November 15, 2022

How Social Change Leaders Can Make the Case for an Endowment

There are huge shifts in donor mindsets and practice needed to encourage endowment giving, but the hurdles are not insurmountable. These seven steps can help nonprofit leaders of color open the dialogue with funders on endowments.

By: Darren Isom, William Foster

The mention of the word endowment often evokes images of stately universities, art museums, and hospital wings, but rarely is it associated with social change organizations. This is especially true when it comes to organizations led by people of color.

A Bridgespan Group analysis of the investment income of 56 social change nonprofits—organizations such as the Southern Poverty Law Center, Planned Parenthood Federation of America, the Innocence Project, and the Children’s Defense Fund—found that, on average, the endowments of organizations led by people of color were nearly four times smaller than those of white-led organizations, and their average percentage of revenue was less than half. If social change organizations currently get just a thin slice of the total endowment pie, Black-led nonprofits are getting the crumbs.

It’s time for that to change. Social change leaders can start conversations about endowments by first identifying their most trusted donors. That trust is central, because endowments for social change nonprofits amount to much more than money. They are the purest example of trust-based philanthropy we can think of, representing a transfer of power from donors to doers. Such an act can be transformative for social change organizations, especially Black-led ones.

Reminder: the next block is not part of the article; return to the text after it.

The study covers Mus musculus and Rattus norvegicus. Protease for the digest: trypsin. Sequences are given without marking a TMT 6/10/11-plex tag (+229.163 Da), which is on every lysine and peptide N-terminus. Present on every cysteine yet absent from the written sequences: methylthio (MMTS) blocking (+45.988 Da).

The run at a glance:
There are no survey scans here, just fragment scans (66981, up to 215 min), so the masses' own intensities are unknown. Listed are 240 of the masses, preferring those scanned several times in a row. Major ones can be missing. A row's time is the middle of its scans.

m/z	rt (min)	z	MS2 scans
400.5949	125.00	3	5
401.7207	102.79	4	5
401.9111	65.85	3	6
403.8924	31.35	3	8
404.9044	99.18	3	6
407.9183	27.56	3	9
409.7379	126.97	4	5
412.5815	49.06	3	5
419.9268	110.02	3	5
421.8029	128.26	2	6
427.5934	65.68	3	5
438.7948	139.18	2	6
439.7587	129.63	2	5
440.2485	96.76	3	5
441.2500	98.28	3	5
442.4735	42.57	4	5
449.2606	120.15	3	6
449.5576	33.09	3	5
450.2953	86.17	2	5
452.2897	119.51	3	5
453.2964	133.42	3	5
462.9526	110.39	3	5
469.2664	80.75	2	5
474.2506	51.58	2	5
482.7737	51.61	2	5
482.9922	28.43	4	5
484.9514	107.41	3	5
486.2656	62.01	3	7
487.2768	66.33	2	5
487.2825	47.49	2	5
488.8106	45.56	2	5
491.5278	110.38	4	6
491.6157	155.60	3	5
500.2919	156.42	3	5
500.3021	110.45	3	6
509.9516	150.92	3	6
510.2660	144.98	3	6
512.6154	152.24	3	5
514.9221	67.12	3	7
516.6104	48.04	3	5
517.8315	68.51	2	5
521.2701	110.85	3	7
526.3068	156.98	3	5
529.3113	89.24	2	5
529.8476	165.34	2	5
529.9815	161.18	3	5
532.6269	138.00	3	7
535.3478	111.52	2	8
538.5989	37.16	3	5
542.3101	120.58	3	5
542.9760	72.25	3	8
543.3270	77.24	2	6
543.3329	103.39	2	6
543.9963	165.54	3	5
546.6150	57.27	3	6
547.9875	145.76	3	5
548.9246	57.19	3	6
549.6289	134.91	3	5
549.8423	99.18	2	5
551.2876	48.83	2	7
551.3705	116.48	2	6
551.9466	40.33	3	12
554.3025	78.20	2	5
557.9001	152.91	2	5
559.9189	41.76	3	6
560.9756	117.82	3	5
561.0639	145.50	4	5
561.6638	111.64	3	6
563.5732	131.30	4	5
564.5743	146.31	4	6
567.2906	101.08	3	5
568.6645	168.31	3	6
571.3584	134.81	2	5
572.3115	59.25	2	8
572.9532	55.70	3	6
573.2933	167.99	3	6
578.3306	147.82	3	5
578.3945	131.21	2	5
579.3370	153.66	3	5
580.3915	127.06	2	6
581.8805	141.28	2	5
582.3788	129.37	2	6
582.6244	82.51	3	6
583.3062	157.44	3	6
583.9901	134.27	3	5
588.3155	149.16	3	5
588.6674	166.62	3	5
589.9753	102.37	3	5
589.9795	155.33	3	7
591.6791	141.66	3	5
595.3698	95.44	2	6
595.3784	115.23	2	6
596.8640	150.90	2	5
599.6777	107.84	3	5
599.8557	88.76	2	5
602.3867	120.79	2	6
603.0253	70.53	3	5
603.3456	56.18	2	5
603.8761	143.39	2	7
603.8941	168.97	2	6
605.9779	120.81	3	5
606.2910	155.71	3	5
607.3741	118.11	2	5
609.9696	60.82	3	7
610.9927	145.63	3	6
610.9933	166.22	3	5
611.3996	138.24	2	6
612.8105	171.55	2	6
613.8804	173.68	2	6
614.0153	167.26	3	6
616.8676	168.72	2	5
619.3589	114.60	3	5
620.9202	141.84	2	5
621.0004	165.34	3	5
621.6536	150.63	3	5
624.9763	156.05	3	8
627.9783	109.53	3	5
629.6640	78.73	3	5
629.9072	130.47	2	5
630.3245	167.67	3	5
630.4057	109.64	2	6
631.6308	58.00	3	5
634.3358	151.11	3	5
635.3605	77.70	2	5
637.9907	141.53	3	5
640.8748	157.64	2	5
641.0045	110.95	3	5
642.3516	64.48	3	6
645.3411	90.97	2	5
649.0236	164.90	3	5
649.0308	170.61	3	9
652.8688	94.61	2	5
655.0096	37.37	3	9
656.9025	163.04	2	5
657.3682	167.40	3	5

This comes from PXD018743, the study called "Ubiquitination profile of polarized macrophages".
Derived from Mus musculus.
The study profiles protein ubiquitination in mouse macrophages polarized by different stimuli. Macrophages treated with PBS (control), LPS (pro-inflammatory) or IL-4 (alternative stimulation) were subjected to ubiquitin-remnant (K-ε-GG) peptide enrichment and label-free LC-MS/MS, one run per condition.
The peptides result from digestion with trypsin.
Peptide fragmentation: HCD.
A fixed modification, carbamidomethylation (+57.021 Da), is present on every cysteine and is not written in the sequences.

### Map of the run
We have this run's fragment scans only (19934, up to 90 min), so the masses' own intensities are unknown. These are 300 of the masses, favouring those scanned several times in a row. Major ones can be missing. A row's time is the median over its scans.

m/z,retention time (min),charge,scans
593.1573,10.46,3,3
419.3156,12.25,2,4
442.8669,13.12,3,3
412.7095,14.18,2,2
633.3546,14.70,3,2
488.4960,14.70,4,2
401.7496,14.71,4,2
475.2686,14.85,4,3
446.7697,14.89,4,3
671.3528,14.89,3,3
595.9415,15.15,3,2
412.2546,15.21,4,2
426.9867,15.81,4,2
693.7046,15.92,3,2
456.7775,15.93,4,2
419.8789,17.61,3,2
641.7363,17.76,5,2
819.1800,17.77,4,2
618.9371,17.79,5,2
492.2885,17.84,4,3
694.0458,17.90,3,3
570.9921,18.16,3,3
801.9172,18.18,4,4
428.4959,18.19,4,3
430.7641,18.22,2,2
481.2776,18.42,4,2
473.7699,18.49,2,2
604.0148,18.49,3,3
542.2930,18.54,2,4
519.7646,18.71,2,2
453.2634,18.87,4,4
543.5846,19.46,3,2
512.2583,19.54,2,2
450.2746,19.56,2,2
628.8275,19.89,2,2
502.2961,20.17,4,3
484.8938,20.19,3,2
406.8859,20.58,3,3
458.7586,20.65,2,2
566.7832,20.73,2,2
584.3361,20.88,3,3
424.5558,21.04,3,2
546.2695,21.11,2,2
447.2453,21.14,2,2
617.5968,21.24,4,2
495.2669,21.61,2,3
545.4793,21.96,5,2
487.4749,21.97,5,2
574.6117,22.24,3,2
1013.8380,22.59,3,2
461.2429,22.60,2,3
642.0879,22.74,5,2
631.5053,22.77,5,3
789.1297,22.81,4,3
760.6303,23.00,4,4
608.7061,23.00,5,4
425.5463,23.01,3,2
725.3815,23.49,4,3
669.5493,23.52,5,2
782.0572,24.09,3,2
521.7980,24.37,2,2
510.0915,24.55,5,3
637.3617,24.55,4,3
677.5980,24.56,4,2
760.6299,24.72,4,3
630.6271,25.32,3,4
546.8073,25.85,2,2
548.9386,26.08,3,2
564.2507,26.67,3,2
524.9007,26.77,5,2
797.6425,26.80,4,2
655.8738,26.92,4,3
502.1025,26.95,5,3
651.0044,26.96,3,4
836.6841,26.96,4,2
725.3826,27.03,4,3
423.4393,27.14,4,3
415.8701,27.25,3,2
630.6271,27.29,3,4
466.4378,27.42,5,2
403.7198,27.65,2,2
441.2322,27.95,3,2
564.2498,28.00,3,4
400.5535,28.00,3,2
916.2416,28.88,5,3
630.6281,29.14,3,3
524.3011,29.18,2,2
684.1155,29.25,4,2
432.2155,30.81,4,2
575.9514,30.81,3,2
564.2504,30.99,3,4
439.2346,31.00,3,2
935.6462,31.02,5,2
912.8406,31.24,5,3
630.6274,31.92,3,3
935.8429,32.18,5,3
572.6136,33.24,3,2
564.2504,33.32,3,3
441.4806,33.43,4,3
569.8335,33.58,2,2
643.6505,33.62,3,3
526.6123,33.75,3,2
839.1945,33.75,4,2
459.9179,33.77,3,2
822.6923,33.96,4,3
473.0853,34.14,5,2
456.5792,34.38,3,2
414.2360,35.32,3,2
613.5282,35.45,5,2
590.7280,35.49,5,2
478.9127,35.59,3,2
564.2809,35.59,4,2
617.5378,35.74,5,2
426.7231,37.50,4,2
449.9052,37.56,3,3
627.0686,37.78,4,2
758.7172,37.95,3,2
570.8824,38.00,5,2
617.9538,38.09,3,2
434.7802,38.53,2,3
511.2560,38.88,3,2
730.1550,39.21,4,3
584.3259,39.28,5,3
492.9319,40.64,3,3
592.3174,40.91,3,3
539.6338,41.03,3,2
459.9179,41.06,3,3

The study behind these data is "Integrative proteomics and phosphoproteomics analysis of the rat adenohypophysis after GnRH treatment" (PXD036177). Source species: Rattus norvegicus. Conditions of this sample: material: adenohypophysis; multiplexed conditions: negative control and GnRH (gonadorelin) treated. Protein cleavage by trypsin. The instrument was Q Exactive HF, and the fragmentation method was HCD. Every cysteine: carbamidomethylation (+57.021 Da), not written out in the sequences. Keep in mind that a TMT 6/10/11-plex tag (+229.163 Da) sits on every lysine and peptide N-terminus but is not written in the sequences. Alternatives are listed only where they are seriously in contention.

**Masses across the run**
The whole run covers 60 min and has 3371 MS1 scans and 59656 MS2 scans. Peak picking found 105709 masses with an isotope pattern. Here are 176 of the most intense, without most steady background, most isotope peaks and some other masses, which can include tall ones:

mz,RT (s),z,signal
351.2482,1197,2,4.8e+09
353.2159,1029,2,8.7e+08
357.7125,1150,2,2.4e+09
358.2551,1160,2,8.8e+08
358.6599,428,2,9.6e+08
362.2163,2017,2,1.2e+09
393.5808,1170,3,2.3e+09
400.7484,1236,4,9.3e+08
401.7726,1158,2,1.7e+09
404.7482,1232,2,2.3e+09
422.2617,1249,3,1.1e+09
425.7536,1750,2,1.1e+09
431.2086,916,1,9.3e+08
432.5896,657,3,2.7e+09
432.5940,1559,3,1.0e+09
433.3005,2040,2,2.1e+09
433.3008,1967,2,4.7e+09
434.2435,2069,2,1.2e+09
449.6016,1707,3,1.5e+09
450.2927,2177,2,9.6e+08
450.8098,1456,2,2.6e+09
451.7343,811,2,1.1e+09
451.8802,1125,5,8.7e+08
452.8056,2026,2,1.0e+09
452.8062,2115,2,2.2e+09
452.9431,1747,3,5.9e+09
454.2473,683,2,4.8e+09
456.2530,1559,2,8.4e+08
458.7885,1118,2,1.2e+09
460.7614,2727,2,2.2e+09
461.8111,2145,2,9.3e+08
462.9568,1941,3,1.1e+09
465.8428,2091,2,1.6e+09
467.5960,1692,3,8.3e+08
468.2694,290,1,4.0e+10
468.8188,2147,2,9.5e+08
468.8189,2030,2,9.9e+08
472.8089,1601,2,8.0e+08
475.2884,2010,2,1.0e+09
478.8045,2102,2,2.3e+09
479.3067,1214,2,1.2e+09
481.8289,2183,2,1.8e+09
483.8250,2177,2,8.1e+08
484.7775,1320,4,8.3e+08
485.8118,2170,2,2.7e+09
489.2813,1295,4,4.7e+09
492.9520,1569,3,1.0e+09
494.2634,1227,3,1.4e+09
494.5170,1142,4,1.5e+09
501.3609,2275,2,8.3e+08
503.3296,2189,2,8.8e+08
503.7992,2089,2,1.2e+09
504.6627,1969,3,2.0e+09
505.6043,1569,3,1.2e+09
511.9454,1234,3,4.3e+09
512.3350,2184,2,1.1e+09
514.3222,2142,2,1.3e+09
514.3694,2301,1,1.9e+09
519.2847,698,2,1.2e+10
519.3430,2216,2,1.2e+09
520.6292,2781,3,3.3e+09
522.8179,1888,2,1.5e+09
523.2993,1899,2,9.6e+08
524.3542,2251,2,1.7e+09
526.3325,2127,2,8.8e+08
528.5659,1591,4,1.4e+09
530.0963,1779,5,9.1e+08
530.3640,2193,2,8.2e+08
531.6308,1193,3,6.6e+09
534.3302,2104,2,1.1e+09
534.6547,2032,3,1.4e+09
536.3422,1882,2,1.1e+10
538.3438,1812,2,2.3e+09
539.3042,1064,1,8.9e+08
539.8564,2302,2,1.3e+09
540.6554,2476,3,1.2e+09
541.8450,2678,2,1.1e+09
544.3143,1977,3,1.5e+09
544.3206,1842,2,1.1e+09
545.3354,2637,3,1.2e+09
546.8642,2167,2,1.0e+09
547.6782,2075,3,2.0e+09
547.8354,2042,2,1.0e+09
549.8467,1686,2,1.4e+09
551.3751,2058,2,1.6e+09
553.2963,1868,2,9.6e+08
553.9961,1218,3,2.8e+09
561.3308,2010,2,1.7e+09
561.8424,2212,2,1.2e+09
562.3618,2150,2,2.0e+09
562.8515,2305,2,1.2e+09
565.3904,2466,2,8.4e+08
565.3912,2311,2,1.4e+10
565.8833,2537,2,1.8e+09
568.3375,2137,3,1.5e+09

Although there are huge shifts in donor mindsets and practice needed to encourage endowment giving, the hurdles are not insurmountable. Here are steps social change leaders can take to open the dialogue:

  • First, be prepared and make the ask. You don’t get if you don’t ask. Believe in yourself and your organization, and don’t be afraid to raise the topic with trusted donors. Frame the need for an endowment in terms of setting your organization up for long-term success.
  • Be bold—price with pride. Endowments should be large enough to generate revenue that will make a measurable dent in how you operate, so have a number in mind. For example, a planned 5 percent annual draw should probably be close to 60 percent of your organization’s budget. Demonstrating your understanding of financial sustainability and your organizational capacity will help donors see you as worthy of this type of investment. Ultimately, the closer you can get to 100 percent of actual current budget, the better.
  • Promote your proximity. Elevate your relationship with your community as an asset. Organizations that are well respected within their communities are able to elevate locally driven solutions in a way funders or other organizations that are more nationally focused cannot. Your ability to articulate the critical role your organization has played within the community and the trust you’ve earned from folks within that community should be communicated as the important asset that it is.